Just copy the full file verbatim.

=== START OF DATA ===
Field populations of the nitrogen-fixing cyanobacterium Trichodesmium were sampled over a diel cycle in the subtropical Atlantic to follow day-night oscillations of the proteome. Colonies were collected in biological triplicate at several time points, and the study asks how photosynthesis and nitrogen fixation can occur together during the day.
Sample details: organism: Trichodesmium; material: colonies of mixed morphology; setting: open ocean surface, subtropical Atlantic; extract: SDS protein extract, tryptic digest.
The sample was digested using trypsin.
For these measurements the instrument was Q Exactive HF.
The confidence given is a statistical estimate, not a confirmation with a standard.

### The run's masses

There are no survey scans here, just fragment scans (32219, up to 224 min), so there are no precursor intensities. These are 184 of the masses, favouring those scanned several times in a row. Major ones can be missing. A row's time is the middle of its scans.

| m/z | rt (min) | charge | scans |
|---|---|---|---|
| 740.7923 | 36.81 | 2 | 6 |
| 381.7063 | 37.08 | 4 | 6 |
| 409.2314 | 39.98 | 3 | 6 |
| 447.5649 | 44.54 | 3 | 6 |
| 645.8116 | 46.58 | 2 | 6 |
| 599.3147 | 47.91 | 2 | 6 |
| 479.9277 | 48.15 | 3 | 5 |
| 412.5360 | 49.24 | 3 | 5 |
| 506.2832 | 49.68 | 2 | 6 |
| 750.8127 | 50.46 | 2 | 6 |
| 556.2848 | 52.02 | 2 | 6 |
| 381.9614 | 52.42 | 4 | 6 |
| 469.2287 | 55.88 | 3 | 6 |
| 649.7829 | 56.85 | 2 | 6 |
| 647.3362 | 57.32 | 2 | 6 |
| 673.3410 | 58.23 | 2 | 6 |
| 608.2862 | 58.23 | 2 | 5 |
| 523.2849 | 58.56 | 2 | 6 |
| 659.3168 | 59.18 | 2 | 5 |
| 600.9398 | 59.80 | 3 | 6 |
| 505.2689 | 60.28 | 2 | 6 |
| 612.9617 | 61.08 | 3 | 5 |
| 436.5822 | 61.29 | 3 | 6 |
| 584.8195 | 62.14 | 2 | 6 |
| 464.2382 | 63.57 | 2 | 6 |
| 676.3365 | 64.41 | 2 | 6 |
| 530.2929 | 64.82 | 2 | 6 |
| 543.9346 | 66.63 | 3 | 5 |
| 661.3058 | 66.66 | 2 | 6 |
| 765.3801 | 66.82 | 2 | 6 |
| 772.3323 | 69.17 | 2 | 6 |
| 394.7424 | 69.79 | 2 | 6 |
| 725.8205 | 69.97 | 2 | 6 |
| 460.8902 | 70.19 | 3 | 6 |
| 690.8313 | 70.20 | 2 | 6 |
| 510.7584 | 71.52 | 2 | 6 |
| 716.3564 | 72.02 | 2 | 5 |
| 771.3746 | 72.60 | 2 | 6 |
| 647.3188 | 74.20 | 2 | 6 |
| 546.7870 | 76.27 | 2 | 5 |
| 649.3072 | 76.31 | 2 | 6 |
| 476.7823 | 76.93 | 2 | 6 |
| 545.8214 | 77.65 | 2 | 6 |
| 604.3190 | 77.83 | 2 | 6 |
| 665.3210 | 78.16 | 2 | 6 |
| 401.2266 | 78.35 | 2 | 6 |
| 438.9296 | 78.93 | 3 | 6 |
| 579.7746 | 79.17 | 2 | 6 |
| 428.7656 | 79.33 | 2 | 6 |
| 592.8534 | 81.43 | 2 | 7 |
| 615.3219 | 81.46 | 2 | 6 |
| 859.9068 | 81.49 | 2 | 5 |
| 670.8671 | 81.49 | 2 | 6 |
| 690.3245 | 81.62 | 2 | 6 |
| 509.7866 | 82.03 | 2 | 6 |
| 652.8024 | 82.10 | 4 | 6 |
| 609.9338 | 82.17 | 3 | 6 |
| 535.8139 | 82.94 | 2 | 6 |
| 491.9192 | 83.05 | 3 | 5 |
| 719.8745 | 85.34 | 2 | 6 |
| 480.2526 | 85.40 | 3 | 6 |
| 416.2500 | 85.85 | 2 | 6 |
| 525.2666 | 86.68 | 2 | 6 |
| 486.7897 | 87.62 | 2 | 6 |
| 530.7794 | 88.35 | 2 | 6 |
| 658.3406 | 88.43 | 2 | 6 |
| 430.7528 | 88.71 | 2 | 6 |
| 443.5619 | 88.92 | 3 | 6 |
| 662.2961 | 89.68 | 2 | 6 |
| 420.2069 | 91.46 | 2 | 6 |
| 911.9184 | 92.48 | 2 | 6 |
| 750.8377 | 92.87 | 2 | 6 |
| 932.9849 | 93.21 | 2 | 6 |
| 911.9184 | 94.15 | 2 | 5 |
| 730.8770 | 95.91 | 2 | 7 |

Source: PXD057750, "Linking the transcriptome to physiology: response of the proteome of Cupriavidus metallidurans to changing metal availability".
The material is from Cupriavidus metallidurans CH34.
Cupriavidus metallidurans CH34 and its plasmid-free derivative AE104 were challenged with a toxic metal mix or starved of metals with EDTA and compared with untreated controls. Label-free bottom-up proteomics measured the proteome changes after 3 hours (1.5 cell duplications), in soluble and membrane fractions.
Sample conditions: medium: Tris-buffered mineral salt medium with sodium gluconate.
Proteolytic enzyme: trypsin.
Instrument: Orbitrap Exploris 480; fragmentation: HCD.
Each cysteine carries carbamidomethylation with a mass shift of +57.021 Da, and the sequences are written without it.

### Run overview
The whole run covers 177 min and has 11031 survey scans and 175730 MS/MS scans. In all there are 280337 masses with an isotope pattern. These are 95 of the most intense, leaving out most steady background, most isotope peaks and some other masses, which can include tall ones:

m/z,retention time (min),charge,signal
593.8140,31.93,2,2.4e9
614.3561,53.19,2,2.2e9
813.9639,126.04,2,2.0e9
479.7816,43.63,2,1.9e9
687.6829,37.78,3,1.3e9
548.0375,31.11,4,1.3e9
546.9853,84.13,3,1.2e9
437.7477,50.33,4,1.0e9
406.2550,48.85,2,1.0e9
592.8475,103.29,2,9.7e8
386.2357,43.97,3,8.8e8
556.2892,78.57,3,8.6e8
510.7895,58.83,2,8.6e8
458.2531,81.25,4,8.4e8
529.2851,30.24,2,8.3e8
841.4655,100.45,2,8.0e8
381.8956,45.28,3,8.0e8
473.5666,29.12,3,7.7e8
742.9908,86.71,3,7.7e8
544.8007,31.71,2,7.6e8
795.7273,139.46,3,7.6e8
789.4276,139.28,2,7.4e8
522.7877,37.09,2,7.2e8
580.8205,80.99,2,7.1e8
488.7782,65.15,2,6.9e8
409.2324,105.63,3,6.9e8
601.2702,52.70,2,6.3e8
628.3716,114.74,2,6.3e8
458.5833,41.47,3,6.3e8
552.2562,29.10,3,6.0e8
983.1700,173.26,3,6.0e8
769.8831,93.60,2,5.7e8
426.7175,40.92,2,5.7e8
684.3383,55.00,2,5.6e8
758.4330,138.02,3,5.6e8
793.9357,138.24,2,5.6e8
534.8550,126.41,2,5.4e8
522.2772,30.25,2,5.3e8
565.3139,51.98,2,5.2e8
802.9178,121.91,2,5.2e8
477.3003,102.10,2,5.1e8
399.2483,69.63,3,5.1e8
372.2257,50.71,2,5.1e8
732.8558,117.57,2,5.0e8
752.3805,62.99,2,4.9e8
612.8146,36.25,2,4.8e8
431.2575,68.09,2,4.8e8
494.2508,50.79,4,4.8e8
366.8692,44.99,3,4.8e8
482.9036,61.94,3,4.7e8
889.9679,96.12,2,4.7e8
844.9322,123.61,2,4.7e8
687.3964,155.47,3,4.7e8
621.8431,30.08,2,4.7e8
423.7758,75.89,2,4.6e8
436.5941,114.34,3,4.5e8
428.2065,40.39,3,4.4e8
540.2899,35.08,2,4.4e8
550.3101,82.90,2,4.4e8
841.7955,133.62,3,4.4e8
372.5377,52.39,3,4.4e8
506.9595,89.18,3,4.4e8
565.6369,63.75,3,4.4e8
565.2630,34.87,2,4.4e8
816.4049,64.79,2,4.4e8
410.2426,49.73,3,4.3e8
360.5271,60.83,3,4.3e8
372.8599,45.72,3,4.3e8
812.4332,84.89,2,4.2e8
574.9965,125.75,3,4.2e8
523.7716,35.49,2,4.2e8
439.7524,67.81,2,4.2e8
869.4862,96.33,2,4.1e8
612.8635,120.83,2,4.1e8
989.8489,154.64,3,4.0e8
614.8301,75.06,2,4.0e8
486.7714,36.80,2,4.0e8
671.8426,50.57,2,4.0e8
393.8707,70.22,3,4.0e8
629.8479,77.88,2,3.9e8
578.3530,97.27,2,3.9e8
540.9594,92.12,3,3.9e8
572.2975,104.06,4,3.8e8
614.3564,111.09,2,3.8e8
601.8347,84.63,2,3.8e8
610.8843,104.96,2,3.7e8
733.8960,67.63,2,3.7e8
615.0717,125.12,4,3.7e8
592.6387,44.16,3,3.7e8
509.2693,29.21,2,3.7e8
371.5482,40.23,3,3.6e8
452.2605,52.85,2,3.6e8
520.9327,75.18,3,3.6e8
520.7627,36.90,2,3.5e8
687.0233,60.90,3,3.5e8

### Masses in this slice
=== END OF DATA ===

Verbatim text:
Field populations of the nitrogen-fixing cyanobacterium Trichodesmium were sampled over a diel cycle in the subtropical Atlantic to follow day-night oscillations of the proteome. Colonies were collected in biological triplicate at several time points, and the study asks how photosynthesis and nitrogen fixation can occur together during the day.
Sample details: organism: Trichodesmium; material: colonies of mixed morphology; setting: open ocean surface, subtropical Atlantic; extract: SDS protein extract, tryptic digest.
The sample was digested using trypsin.
For these measurements the instrument was Q Exactive HF.
The confidence given is a statistical estimate, not a confirmation with a standard.

### The run's masses

There are no survey scans here, just fragment scans (32219, up to 224 min), so there are no precursor intensities. These are 184 of the masses, favouring those scanned several times in a row. Major ones can be missing. A row's time is the middle of its scans.

| m/z | rt (min) | charge | scans |
|---|---|---|---|
| 740.7923 | 36.81 | 2 | 6 |
| 381.7063 | 37.08 | 4 | 6 |
| 409.2314 | 39.98 | 3 | 6 |
| 447.5649 | 44.54 | 3 | 6 |
| 645.8116 | 46.58 | 2 | 6 |
| 599.3147 | 47.91 | 2 | 6 |
| 479.9277 | 48.15 | 3 | 5 |
| 412.5360 | 49.24 | 3 | 5 |
| 506.2832 | 49.68 | 2 | 6 |
| 750.8127 | 50.46 | 2 | 6 |
| 556.2848 | 52.02 | 2 | 6 |
| 381.9614 | 52.42 | 4 | 6 |
| 469.2287 | 55.88 | 3 | 6 |
| 649.7829 | 56.85 | 2 | 6 |
| 647.3362 | 57.32 | 2 | 6 |
| 673.3410 | 58.23 | 2 | 6 |
| 608.2862 | 58.23 | 2 | 5 |
| 523.2849 | 58.56 | 2 | 6 |
| 659.3168 | 59.18 | 2 | 5 |
| 600.9398 | 59.80 | 3 | 6 |
| 505.2689 | 60.28 | 2 | 6 |
| 612.9617 | 61.08 | 3 | 5 |
| 436.5822 | 61.29 | 3 | 6 |
| 584.8195 | 62.14 | 2 | 6 |
| 464.2382 | 63.57 | 2 | 6 |
| 676.3365 | 64.41 | 2 | 6 |
| 530.2929 | 64.82 | 2 | 6 |
| 543.9346 | 66.63 | 3 | 5 |
| 661.3058 | 66.66 | 2 | 6 |
| 765.3801 | 66.82 | 2 | 6 |
| 772.3323 | 69.17 | 2 | 6 |
| 394.7424 | 69.79 | 2 | 6 |
| 725.8205 | 69.97 | 2 | 6 |
| 460.8902 | 70.19 | 3 | 6 |
| 690.8313 | 70.20 | 2 | 6 |
| 510.7584 | 71.52 | 2 | 6 |
| 716.3564 | 72.02 | 2 | 5 |
| 771.3746 | 72.60 | 2 | 6 |
| 647.3188 | 74.20 | 2 | 6 |
| 546.7870 | 76.27 | 2 | 5 |
| 649.3072 | 76.31 | 2 | 6 |
| 476.7823 | 76.93 | 2 | 6 |
| 545.8214 | 77.65 | 2 | 6 |
| 604.3190 | 77.83 | 2 | 6 |
| 665.3210 | 78.16 | 2 | 6 |
| 401.2266 | 78.35 | 2 | 6 |
| 438.9296 | 78.93 | 3 | 6 |
| 579.7746 | 79.17 | 2 | 6 |
| 428.7656 | 79.33 | 2 | 6 |
| 592.8534 | 81.43 | 2 | 7 |
| 615.3219 | 81.46 | 2 | 6 |
| 859.9068 | 81.49 | 2 | 5 |
| 670.8671 | 81.49 | 2 | 6 |
| 690.3245 | 81.62 | 2 | 6 |
| 509.7866 | 82.03 | 2 | 6 |
| 652.8024 | 82.10 | 4 | 6 |
| 609.9338 | 82.17 | 3 | 6 |
| 535.8139 | 82.94 | 2 | 6 |
| 491.9192 | 83.05 | 3 | 5 |
| 719.8745 | 85.34 | 2 | 6 |
| 480.2526 | 85.40 | 3 | 6 |
| 416.2500 | 85.85 | 2 | 6 |
| 525.2666 | 86.68 | 2 | 6 |
| 486.7897 | 87.62 | 2 | 6 |
| 530.7794 | 88.35 | 2 | 6 |
| 658.3406 | 88.43 | 2 | 6 |
| 430.7528 | 88.71 | 2 | 6 |
| 443.5619 | 88.92 | 3 | 6 |
| 662.2961 | 89.68 | 2 | 6 |
| 420.2069 | 91.46 | 2 | 6 |
| 911.9184 | 92.48 | 2 | 6 |
| 750.8377 | 92.87 | 2 | 6 |
| 932.9849 | 93.21 | 2 | 6 |
| 911.9184 | 94.15 | 2 | 5 |
| 730.8770 | 95.91 | 2 | 7 |

Source: PXD057750, "Linking the transcriptome to physiology: response of the proteome of Cupriavidus metallidurans to changing metal availability".
The material is from Cupriavidus metallidurans CH34.
Cupriavidus metallidurans CH34 and its plasmid-free derivative AE104 were challenged with a toxic metal mix or starved of metals with EDTA and compared with untreated controls. Label-free bottom-up proteomics measured the proteome changes after 3 hours (1.5 cell duplications), in soluble and membrane fractions.
Sample conditions: medium: Tris-buffered mineral salt medium with sodium gluconate.
Proteolytic enzyme: trypsin.
Instrument: Orbitrap Exploris 480; fragmentation: HCD.
Each cysteine carries carbamidomethylation with a mass shift of +57.021 Da, and the sequences are written without it.

### Run overview
The whole run covers 177 min and has 11031 survey scans and 175730 MS/MS scans. In all there are 280337 masses with an isotope pattern. These are 95 of the most intense, leaving out most steady background, most isotope peaks and some other masses, which can include tall ones:

m/z,retention time (min),charge,signal
593.8140,31.93,2,2.4e9
614.3561,53.19,2,2.2e9
813.9639,126.04,2,2.0e9
479.7816,43.63,2,1.9e9
687.6829,37.78,3,1.3e9
548.0375,31.11,4,1.3e9
546.9853,84.13,3,1.2e9
437.7477,50.33,4,1.0e9
406.2550,48.85,2,1.0e9
592.8475,103.29,2,9.7e8
386.2357,43.97,3,8.8e8
556.2892,78.57,3,8.6e8
510.7895,58.83,2,8.6e8
458.2531,81.25,4,8.4e8
529.2851,30.24,2,8.3e8
841.4655,100.45,2,8.0e8
381.8956,45.28,3,8.0e8
473.5666,29.12,3,7.7e8
742.9908,86.71,3,7.7e8
544.8007,31.71,2,7.6e8
795.7273,139.46,3,7.6e8
789.4276,139.28,2,7.4e8
522.7877,37.09,2,7.2e8
580.8205,80.99,2,7.1e8
488.7782,65.15,2,6.9e8
409.2324,105.63,3,6.9e8
601.2702,52.70,2,6.3e8
628.3716,114.74,2,6.3e8
458.5833,41.47,3,6.3e8
552.2562,29.10,3,6.0e8
983.1700,173.26,3,6.0e8
769.8831,93.60,2,5.7e8
426.7175,40.92,2,5.7e8
684.3383,55.00,2,5.6e8
758.4330,138.02,3,5.6e8
793.9357,138.24,2,5.6e8
534.8550,126.41,2,5.4e8
522.2772,30.25,2,5.3e8
565.3139,51.98,2,5.2e8
802.9178,121.91,2,5.2e8
477.3003,102.10,2,5.1e8
399.2483,69.63,3,5.1e8
372.2257,50.71,2,5.1e8
732.8558,117.57,2,5.0e8
752.3805,62.99,2,4.9e8
612.8146,36.25,2,4.8e8
431.2575,68.09,2,4.8e8
494.2508,50.79,4,4.8e8
366.8692,44.99,3,4.8e8
482.9036,61.94,3,4.7e8
889.9679,96.12,2,4.7e8
844.9322,123.61,2,4.7e8
687.3964,155.47,3,4.7e8
621.8431,30.08,2,4.7e8
423.7758,75.89,2,4.6e8
436.5941,114.34,3,4.5e8
428.2065,40.39,3,4.4e8
540.2899,35.08,2,4.4e8
550.3101,82.90,2,4.4e8
841.7955,133.62,3,4.4e8
372.5377,52.39,3,4.4e8
506.9595,89.18,3,4.4e8
565.6369,63.75,3,4.4e8
565.2630,34.87,2,4.4e8
816.4049,64.79,2,4.4e8
410.2426,49.73,3,4.3e8
360.5271,60.83,3,4.3e8
372.8599,45.72,3,4.3e8
812.4332,84.89,2,4.2e8
574.9965,125.75,3,4.2e8
523.7716,35.49,2,4.2e8
439.7524,67.81,2,4.2e8
869.4862,96.33,2,4.1e8
612.8635,120.83,2,4.1e8
989.8489,154.64,3,4.0e8
614.8301,75.06,2,4.0e8
486.7714,36.80,2,4.0e8
671.8426,50.57,2,4.0e8
393.8707,70.22,3,4.0e8
629.8479,77.88,2,3.9e8
578.3530,97.27,2,3.9e8
540.9594,92.12,3,3.9e8
572.2975,104.06,4,3.8e8
614.3564,111.09,2,3.8e8
601.8347,84.63,2,3.8e8
610.8843,104.96,2,3.7e8
733.8960,67.63,2,3.7e8
615.0717,125.12,4,3.7e8
592.6387,44.16,3,3.7e8
509.2693,29.21,2,3.7e8
371.5482,40.23,3,3.6e8
452.2605,52.85,2,3.6e8
520.9327,75.18,3,3.6e8
520.7627,36.90,2,3.5e8
687.0233,60.90,3,3.5e8

### Masses in this slice